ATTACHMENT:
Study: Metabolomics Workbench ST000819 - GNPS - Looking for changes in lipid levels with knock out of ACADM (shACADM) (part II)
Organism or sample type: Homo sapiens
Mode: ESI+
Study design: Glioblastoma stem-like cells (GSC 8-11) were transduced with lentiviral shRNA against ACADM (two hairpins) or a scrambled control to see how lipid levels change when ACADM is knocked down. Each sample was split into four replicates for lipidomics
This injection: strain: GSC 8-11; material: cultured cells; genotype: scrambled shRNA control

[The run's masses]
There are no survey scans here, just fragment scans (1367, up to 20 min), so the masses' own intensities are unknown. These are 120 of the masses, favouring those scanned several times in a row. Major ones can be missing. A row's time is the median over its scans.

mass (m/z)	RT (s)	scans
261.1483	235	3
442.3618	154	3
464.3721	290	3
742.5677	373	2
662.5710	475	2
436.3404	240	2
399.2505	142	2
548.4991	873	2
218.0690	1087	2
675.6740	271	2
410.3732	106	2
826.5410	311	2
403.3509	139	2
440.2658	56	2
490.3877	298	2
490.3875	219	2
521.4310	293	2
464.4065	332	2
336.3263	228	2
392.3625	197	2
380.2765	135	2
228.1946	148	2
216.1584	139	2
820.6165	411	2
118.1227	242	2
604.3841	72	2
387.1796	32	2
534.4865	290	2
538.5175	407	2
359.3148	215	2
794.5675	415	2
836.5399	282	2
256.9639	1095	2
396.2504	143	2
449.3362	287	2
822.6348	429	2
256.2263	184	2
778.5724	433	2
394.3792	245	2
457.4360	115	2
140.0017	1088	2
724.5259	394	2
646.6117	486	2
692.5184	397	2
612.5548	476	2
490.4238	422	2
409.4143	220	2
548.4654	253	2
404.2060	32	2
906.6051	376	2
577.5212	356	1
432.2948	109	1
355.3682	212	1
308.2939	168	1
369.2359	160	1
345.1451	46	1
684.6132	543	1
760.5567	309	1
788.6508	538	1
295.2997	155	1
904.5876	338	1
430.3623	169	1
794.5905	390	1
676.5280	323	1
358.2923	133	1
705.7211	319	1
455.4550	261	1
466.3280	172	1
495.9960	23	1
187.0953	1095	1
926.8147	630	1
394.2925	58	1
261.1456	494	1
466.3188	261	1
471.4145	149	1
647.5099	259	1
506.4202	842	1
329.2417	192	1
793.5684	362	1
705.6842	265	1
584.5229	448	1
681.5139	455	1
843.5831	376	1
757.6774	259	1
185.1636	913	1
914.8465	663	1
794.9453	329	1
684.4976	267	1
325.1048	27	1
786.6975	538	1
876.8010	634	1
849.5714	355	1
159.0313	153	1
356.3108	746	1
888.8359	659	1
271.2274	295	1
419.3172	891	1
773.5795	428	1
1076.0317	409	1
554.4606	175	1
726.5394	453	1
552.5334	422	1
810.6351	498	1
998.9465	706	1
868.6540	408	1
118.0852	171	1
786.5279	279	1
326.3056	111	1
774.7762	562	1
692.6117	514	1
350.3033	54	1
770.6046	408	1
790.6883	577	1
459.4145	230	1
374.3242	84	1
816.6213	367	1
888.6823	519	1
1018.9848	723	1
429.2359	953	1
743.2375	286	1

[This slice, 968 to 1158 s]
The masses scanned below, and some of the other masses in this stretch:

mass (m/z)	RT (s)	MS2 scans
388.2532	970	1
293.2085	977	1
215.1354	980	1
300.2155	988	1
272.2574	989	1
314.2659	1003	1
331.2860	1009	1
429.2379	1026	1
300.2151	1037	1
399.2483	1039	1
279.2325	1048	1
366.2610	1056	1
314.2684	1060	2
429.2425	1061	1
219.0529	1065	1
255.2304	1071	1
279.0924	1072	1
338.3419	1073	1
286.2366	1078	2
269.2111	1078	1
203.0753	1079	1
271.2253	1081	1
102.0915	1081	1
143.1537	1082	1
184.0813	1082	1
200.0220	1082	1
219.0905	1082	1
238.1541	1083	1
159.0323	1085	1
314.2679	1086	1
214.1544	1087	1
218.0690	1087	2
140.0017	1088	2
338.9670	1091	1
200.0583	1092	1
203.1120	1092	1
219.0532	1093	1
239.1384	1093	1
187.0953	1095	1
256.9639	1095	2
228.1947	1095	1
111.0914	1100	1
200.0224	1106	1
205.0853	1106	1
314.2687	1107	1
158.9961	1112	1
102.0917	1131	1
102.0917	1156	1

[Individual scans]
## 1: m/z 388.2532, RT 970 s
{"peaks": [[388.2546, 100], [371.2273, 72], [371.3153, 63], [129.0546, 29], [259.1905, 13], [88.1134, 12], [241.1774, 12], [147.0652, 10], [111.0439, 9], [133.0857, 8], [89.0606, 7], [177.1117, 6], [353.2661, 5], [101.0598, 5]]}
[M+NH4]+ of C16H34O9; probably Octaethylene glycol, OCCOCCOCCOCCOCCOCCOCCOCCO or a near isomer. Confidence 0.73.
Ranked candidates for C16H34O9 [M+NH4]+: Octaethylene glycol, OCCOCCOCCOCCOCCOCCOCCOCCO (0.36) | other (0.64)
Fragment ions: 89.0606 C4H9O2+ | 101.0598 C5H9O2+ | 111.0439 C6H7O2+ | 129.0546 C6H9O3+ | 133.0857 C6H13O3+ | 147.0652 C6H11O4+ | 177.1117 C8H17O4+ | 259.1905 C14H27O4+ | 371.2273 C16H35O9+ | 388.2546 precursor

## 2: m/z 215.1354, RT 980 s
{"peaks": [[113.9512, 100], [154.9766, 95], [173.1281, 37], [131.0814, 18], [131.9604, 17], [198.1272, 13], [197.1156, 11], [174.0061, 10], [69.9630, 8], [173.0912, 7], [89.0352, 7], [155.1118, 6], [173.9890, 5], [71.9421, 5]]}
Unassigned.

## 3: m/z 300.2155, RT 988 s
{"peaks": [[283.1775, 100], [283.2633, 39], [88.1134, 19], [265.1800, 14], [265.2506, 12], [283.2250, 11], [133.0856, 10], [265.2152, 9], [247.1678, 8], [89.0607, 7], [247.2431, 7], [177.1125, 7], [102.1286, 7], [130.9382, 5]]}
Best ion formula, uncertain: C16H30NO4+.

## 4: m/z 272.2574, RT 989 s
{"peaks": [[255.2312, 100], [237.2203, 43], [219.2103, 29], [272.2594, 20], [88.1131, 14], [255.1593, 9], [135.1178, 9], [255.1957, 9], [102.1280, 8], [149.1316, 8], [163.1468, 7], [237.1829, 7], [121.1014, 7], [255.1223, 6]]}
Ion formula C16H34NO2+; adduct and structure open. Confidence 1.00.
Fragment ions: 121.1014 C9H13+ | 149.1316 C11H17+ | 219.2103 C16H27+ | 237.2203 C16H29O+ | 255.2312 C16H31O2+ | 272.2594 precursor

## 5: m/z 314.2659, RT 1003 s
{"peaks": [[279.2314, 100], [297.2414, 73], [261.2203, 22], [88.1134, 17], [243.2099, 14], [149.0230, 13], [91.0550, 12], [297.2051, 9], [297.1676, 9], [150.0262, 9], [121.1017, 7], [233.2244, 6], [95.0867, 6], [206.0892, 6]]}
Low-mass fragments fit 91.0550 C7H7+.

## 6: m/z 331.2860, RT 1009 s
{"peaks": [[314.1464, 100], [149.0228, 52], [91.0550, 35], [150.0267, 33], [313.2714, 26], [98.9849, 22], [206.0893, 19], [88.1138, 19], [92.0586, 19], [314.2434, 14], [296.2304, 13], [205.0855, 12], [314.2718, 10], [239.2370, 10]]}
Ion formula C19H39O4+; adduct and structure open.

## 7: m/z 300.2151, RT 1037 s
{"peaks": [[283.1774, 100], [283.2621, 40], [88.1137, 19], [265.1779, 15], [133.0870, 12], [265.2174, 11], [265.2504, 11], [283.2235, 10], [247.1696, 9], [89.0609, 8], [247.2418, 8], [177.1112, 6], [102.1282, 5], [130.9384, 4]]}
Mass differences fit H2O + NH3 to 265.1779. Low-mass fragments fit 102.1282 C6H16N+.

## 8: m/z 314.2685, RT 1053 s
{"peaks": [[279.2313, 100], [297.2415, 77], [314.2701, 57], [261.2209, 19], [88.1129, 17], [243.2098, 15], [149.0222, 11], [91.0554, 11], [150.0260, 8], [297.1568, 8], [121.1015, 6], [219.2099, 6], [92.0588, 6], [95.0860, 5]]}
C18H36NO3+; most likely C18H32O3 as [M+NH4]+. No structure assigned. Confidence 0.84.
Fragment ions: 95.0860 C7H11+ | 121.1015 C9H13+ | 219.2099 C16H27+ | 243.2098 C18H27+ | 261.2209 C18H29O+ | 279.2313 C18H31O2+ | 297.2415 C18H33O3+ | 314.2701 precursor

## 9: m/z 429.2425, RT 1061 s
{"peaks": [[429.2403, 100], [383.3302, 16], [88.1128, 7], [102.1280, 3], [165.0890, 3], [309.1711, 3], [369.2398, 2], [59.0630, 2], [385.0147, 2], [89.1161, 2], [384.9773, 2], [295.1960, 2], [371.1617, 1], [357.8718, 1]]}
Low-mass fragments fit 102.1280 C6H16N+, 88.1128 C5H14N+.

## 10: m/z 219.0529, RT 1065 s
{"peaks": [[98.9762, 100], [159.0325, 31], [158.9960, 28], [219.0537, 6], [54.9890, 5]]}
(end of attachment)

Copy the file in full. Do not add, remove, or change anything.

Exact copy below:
Study: Metabolomics Workbench ST000819 - GNPS - Looking for changes in lipid levels with knock out of ACADM (shACADM) (part II)
Organism or sample type: Homo sapiens
Mode: ESI+
Study design: Glioblastoma stem-like cells (GSC 8-11) were transduced with lentiviral shRNA against ACADM (two hairpins) or a scrambled control to see how lipid levels change when ACADM is knocked down. Each sample was split into four replicates for lipidomics
This injection: strain: GSC 8-11; material: cultured cells; genotype: scrambled shRNA control

[The run's masses]
There are no survey scans here, just fragment scans (1367, up to 20 min), so the masses' own intensities are unknown. These are 120 of the masses, favouring those scanned several times in a row. Major ones can be missing. A row's time is the median over its scans.

mass (m/z)	RT (s)	scans
261.1483	235	3
442.3618	154	3
464.3721	290	3
742.5677	373	2
662.5710	475	2
436.3404	240	2
399.2505	142	2
548.4991	873	2
218.0690	1087	2
675.6740	271	2
410.3732	106	2
826.5410	311	2
403.3509	139	2
440.2658	56	2
490.3877	298	2
490.3875	219	2
521.4310	293	2
464.4065	332	2
336.3263	228	2
392.3625	197	2
380.2765	135	2
228.1946	148	2
216.1584	139	2
820.6165	411	2
118.1227	242	2
604.3841	72	2
387.1796	32	2
534.4865	290	2
538.5175	407	2
359.3148	215	2
794.5675	415	2
836.5399	282	2
256.9639	1095	2
396.2504	143	2
449.3362	287	2
822.6348	429	2
256.2263	184	2
778.5724	433	2
394.3792	245	2
457.4360	115	2
140.0017	1088	2
724.5259	394	2
646.6117	486	2
692.5184	397	2
612.5548	476	2
490.4238	422	2
409.4143	220	2
548.4654	253	2
404.2060	32	2
906.6051	376	2
577.5212	356	1
432.2948	109	1
355.3682	212	1
308.2939	168	1
369.2359	160	1
345.1451	46	1
684.6132	543	1
760.5567	309	1
788.6508	538	1
295.2997	155	1
904.5876	338	1
430.3623	169	1
794.5905	390	1
676.5280	323	1
358.2923	133	1
705.7211	319	1
455.4550	261	1
466.3280	172	1
495.9960	23	1
187.0953	1095	1
926.8147	630	1
394.2925	58	1
261.1456	494	1
466.3188	261	1
471.4145	149	1
647.5099	259	1
506.4202	842	1
329.2417	192	1
793.5684	362	1
705.6842	265	1
584.5229	448	1
681.5139	455	1
843.5831	376	1
757.6774	259	1
185.1636	913	1
914.8465	663	1
794.9453	329	1
684.4976	267	1
325.1048	27	1
786.6975	538	1
876.8010	634	1
849.5714	355	1
159.0313	153	1
356.3108	746	1
888.8359	659	1
271.2274	295	1
419.3172	891	1
773.5795	428	1
1076.0317	409	1
554.4606	175	1
726.5394	453	1
552.5334	422	1
810.6351	498	1
998.9465	706	1
868.6540	408	1
118.0852	171	1
786.5279	279	1
326.3056	111	1
774.7762	562	1
692.6117	514	1
350.3033	54	1
770.6046	408	1
790.6883	577	1
459.4145	230	1
374.3242	84	1
816.6213	367	1
888.6823	519	1
1018.9848	723	1
429.2359	953	1
743.2375	286	1

[This slice, 968 to 1158 s]
The masses scanned below, and some of the other masses in this stretch:

mass (m/z)	RT (s)	MS2 scans
388.2532	970	1
293.2085	977	1
215.1354	980	1
300.2155	988	1
272.2574	989	1
314.2659	1003	1
331.2860	1009	1
429.2379	1026	1
300.2151	1037	1
399.2483	1039	1
279.2325	1048	1
366.2610	1056	1
314.2684	1060	2
429.2425	1061	1
219.0529	1065	1
255.2304	1071	1
279.0924	1072	1
338.3419	1073	1
286.2366	1078	2
269.2111	1078	1
203.0753	1079	1
271.2253	1081	1
102.0915	1081	1
143.1537	1082	1
184.0813	1082	1
200.0220	1082	1
219.0905	1082	1
238.1541	1083	1
159.0323	1085	1
314.2679	1086	1
214.1544	1087	1
218.0690	1087	2
140.0017	1088	2
338.9670	1091	1
200.0583	1092	1
203.1120	1092	1
219.0532	1093	1
239.1384	1093	1
187.0953	1095	1
256.9639	1095	2
228.1947	1095	1
111.0914	1100	1
200.0224	1106	1
205.0853	1106	1
314.2687	1107	1
158.9961	1112	1
102.0917	1131	1
102.0917	1156	1

[Individual scans]
## 1: m/z 388.2532, RT 970 s
{"peaks": [[388.2546, 100], [371.2273, 72], [371.3153, 63], [129.0546, 29], [259.1905, 13], [88.1134, 12], [241.1774, 12], [147.0652, 10], [111.0439, 9], [133.0857, 8], [89.0606, 7], [177.1117, 6], [353.2661, 5], [101.0598, 5]]}
[M+NH4]+ of C16H34O9; probably Octaethylene glycol, OCCOCCOCCOCCOCCOCCOCCOCCO or a near isomer. Confidence 0.73.
Ranked candidates for C16H34O9 [M+NH4]+: Octaethylene glycol, OCCOCCOCCOCCOCCOCCOCCOCCO (0.36) | other (0.64)
Fragment ions: 89.0606 C4H9O2+ | 101.0598 C5H9O2+ | 111.0439 C6H7O2+ | 129.0546 C6H9O3+ | 133.0857 C6H13O3+ | 147.0652 C6H11O4+ | 177.1117 C8H17O4+ | 259.1905 C14H27O4+ | 371.2273 C16H35O9+ | 388.2546 precursor

## 2: m/z 215.1354, RT 980 s
{"peaks": [[113.9512, 100], [154.9766, 95], [173.1281, 37], [131.0814, 18], [131.9604, 17], [198.1272, 13], [197.1156, 11], [174.0061, 10], [69.9630, 8], [173.0912, 7], [89.0352, 7], [155.1118, 6], [173.9890, 5], [71.9421, 5]]}
Unassigned.

## 3: m/z 300.2155, RT 988 s
{"peaks": [[283.1775, 100], [283.2633, 39], [88.1134, 19], [265.1800, 14], [265.2506, 12], [283.2250, 11], [133.0856, 10], [265.2152, 9], [247.1678, 8], [89.0607, 7], [247.2431, 7], [177.1125, 7], [102.1286, 7], [130.9382, 5]]}
Best ion formula, uncertain: C16H30NO4+.

## 4: m/z 272.2574, RT 989 s
{"peaks": [[255.2312, 100], [237.2203, 43], [219.2103, 29], [272.2594, 20], [88.1131, 14], [255.1593, 9], [135.1178, 9], [255.1957, 9], [102.1280, 8], [149.1316, 8], [163.1468, 7], [237.1829, 7], [121.1014, 7], [255.1223, 6]]}
Ion formula C16H34NO2+; adduct and structure open. Confidence 1.00.
Fragment ions: 121.1014 C9H13+ | 149.1316 C11H17+ | 219.2103 C16H27+ | 237.2203 C16H29O+ | 255.2312 C16H31O2+ | 272.2594 precursor

## 5: m/z 314.2659, RT 1003 s
{"peaks": [[279.2314, 100], [297.2414, 73], [261.2203, 22], [88.1134, 17], [243.2099, 14], [149.0230, 13], [91.0550, 12], [297.2051, 9], [297.1676, 9], [150.0262, 9], [121.1017, 7], [233.2244, 6], [95.0867, 6], [206.0892, 6]]}
Low-mass fragments fit 91.0550 C7H7+.

## 6: m/z 331.2860, RT 1009 s
{"peaks": [[314.1464, 100], [149.0228, 52], [91.0550, 35], [150.0267, 33], [313.2714, 26], [98.9849, 22], [206.0893, 19], [88.1138, 19], [92.0586, 19], [314.2434, 14], [296.2304, 13], [205.0855, 12], [314.2718, 10], [239.2370, 10]]}
Ion formula C19H39O4+; adduct and structure open.

## 7: m/z 300.2151, RT 1037 s
{"peaks": [[283.1774, 100], [283.2621, 40], [88.1137, 19], [265.1779, 15], [133.0870, 12], [265.2174, 11], [265.2504, 11], [283.2235, 10], [247.1696, 9], [89.0609, 8], [247.2418, 8], [177.1112, 6], [102.1282, 5], [130.9384, 4]]}
Mass differences fit H2O + NH3 to 265.1779. Low-mass fragments fit 102.1282 C6H16N+.

## 8: m/z 314.2685, RT 1053 s
{"peaks": [[279.2313, 100], [297.2415, 77], [314.2701, 57], [261.2209, 19], [88.1129, 17], [243.2098, 15], [149.0222, 11], [91.0554, 11], [150.0260, 8], [297.1568, 8], [121.1015, 6], [219.2099, 6], [92.0588, 6], [95.0860, 5]]}
C18H36NO3+; most likely C18H32O3 as [M+NH4]+. No structure assigned. Confidence 0.84.
Fragment ions: 95.0860 C7H11+ | 121.1015 C9H13+ | 219.2099 C16H27+ | 243.2098 C18H27+ | 261.2209 C18H29O+ | 279.2313 C18H31O2+ | 297.2415 C18H33O3+ | 314.2701 precursor

## 9: m/z 429.2425, RT 1061 s
{"peaks": [[429.2403, 100], [383.3302, 16], [88.1128, 7], [102.1280, 3], [165.0890, 3], [309.1711, 3], [369.2398, 2], [59.0630, 2], [385.0147, 2], [89.1161, 2], [384.9773, 2], [295.1960, 2], [371.1617, 1], [357.8718, 1]]}
Low-mass fragments fit 102.1280 C6H16N+, 88.1128 C5H14N+.

## 10: m/z 219.0529, RT 1065 s
{"peaks": [[98.9762, 100], [159.0325, 31], [158.9960, 28], [219.0537, 6], [54.9890, 5]]}